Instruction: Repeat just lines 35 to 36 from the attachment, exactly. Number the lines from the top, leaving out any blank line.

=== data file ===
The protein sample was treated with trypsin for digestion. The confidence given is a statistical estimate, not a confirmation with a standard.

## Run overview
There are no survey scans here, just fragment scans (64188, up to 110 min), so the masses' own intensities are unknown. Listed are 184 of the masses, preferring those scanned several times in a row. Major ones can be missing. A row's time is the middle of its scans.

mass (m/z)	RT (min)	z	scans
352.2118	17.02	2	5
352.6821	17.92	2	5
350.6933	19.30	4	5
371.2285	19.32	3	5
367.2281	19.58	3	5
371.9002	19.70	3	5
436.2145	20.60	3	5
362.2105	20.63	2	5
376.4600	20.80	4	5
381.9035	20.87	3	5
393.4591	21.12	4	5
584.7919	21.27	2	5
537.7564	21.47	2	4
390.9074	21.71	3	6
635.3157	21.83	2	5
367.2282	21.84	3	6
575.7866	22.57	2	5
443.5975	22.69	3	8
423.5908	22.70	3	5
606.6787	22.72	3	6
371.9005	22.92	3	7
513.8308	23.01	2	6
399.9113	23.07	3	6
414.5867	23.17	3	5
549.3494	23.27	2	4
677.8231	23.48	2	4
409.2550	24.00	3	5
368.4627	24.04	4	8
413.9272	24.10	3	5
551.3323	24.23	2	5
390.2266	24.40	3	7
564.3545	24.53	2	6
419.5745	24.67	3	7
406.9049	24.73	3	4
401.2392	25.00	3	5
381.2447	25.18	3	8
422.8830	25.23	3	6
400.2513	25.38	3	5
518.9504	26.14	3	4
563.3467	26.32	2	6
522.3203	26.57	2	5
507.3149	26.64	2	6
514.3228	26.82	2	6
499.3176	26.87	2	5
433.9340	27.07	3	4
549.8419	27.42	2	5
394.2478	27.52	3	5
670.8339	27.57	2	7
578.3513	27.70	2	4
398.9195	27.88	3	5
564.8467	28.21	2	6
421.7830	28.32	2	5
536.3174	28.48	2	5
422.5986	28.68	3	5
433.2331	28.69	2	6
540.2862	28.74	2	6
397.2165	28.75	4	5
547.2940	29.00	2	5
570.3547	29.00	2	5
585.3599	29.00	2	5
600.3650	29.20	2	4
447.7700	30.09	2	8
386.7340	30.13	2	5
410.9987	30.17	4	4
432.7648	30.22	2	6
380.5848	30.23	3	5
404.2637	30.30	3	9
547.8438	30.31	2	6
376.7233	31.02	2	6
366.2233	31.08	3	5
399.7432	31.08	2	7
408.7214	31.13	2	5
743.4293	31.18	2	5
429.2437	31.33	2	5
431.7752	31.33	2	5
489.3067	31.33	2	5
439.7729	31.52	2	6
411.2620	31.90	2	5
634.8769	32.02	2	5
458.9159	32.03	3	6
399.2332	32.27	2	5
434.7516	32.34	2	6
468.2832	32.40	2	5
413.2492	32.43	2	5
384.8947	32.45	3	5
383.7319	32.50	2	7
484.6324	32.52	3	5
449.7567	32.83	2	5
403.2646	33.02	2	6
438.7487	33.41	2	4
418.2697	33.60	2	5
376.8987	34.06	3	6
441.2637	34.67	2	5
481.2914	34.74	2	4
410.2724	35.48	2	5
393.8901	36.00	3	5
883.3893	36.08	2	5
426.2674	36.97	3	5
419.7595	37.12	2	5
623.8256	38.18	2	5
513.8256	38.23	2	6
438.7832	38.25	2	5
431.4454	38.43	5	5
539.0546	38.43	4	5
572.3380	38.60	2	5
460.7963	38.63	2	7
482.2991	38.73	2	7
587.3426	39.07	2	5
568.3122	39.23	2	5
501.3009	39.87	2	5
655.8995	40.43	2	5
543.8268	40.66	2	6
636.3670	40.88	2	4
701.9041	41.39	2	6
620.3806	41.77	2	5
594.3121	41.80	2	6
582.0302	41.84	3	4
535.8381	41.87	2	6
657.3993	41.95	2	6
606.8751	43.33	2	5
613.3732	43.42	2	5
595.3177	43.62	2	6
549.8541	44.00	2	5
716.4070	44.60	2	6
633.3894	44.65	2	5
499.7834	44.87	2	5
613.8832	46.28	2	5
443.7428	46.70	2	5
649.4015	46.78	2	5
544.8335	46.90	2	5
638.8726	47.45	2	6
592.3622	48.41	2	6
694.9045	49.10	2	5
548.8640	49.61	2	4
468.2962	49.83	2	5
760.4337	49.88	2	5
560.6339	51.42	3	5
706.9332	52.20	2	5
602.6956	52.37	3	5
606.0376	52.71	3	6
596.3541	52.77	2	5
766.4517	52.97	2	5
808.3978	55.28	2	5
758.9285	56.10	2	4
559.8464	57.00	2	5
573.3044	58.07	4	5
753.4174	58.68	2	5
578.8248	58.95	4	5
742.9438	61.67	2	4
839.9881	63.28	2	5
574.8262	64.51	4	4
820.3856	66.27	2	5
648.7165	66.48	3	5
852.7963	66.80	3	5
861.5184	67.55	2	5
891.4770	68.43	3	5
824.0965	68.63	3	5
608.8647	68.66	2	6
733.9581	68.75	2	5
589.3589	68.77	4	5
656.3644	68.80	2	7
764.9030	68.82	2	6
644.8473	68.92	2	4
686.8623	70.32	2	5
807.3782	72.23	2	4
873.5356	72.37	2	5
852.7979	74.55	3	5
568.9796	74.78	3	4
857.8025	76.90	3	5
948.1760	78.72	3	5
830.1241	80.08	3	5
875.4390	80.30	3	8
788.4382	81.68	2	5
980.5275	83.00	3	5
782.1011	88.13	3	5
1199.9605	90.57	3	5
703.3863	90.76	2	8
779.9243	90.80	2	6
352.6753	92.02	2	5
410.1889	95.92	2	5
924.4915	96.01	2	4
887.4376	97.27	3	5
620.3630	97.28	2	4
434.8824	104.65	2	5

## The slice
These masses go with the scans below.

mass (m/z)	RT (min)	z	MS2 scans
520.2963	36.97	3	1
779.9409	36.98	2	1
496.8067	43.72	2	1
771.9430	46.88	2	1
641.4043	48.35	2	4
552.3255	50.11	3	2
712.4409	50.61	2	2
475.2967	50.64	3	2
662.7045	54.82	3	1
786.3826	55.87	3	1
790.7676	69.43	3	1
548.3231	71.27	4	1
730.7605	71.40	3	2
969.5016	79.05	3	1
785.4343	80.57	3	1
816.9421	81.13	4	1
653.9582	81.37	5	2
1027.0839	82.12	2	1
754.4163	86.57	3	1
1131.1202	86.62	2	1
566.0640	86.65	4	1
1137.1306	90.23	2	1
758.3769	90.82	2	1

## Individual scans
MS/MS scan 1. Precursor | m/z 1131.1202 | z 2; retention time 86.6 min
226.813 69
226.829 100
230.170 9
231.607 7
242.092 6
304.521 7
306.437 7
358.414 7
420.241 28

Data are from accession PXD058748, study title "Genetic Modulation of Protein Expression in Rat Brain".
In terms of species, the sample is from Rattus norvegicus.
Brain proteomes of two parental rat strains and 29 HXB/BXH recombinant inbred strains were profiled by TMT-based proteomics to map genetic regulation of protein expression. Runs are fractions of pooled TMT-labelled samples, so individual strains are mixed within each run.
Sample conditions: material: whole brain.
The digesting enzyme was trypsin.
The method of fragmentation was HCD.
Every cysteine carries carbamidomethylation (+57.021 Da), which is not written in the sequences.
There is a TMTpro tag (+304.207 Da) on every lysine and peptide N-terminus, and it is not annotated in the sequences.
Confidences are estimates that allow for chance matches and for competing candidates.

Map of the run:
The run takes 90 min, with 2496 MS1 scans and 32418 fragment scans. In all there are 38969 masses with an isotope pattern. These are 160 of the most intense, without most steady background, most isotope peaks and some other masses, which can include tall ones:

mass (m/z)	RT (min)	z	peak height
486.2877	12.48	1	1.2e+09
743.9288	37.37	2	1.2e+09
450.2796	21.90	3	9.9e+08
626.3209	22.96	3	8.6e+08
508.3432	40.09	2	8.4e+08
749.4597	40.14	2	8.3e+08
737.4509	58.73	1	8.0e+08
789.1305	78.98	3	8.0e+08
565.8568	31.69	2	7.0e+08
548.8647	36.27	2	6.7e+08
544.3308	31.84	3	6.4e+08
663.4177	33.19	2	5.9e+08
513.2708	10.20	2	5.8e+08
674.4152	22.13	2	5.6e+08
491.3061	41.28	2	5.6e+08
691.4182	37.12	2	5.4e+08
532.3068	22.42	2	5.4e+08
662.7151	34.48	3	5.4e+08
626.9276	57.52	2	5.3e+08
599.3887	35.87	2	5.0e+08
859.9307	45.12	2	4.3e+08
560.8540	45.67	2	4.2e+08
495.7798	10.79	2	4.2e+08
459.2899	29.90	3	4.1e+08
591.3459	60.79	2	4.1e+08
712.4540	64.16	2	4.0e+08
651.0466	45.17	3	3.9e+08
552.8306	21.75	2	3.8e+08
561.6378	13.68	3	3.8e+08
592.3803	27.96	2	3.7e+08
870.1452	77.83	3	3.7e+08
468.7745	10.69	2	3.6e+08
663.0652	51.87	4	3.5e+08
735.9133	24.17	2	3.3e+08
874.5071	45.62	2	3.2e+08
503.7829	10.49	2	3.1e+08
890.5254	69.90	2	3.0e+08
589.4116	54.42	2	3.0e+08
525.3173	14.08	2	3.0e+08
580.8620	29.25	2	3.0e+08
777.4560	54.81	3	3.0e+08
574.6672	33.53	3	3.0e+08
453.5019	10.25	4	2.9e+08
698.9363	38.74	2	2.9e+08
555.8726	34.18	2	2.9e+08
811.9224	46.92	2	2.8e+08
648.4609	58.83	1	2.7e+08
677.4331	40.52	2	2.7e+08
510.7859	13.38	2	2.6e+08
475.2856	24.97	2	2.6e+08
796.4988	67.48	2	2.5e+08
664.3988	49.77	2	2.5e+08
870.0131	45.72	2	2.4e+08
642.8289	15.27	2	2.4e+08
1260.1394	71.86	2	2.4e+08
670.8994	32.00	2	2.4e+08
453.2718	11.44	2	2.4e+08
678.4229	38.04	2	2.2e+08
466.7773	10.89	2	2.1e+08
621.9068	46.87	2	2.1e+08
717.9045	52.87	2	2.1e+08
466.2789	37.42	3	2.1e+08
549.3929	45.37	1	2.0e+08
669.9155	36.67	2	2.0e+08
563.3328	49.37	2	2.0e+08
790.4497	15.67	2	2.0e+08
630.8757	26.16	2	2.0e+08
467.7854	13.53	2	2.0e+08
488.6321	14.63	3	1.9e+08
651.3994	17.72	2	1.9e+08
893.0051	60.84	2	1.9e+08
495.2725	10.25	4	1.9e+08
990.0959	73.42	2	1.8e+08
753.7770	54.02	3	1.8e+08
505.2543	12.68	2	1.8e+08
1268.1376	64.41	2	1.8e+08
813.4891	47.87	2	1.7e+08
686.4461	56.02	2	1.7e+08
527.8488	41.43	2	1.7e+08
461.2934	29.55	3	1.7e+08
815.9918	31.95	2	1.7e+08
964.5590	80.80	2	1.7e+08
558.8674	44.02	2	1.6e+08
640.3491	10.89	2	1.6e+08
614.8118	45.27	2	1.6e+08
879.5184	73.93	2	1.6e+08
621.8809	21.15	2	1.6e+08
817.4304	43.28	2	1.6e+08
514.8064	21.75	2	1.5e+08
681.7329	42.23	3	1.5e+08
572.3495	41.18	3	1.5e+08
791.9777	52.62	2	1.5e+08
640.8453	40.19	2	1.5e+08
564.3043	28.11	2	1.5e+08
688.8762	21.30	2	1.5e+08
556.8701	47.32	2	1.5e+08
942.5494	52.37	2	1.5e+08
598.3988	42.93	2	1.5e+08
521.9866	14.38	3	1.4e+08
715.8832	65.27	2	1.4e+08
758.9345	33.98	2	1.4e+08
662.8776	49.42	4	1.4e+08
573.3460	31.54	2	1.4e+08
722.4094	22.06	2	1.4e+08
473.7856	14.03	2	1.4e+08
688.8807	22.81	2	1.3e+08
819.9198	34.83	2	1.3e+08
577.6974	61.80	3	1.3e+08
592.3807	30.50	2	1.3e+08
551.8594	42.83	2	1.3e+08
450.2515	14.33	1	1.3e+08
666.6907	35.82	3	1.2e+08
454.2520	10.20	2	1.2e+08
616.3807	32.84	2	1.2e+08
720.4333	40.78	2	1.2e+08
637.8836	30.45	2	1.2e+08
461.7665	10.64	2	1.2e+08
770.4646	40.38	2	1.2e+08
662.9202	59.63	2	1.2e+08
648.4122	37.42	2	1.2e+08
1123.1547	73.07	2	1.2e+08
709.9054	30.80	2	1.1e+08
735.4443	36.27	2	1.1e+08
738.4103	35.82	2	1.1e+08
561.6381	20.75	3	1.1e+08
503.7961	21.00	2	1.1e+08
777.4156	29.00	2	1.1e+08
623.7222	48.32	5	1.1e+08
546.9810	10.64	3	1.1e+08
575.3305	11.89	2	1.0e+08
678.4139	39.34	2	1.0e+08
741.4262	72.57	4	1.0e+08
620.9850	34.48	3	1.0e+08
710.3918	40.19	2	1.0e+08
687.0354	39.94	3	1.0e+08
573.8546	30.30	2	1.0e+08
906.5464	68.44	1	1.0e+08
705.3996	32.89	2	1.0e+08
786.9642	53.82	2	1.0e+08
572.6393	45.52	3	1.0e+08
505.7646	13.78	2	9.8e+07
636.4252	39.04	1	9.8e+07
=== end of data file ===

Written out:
390.2266	24.40	3	7
564.3545	24.53	2	6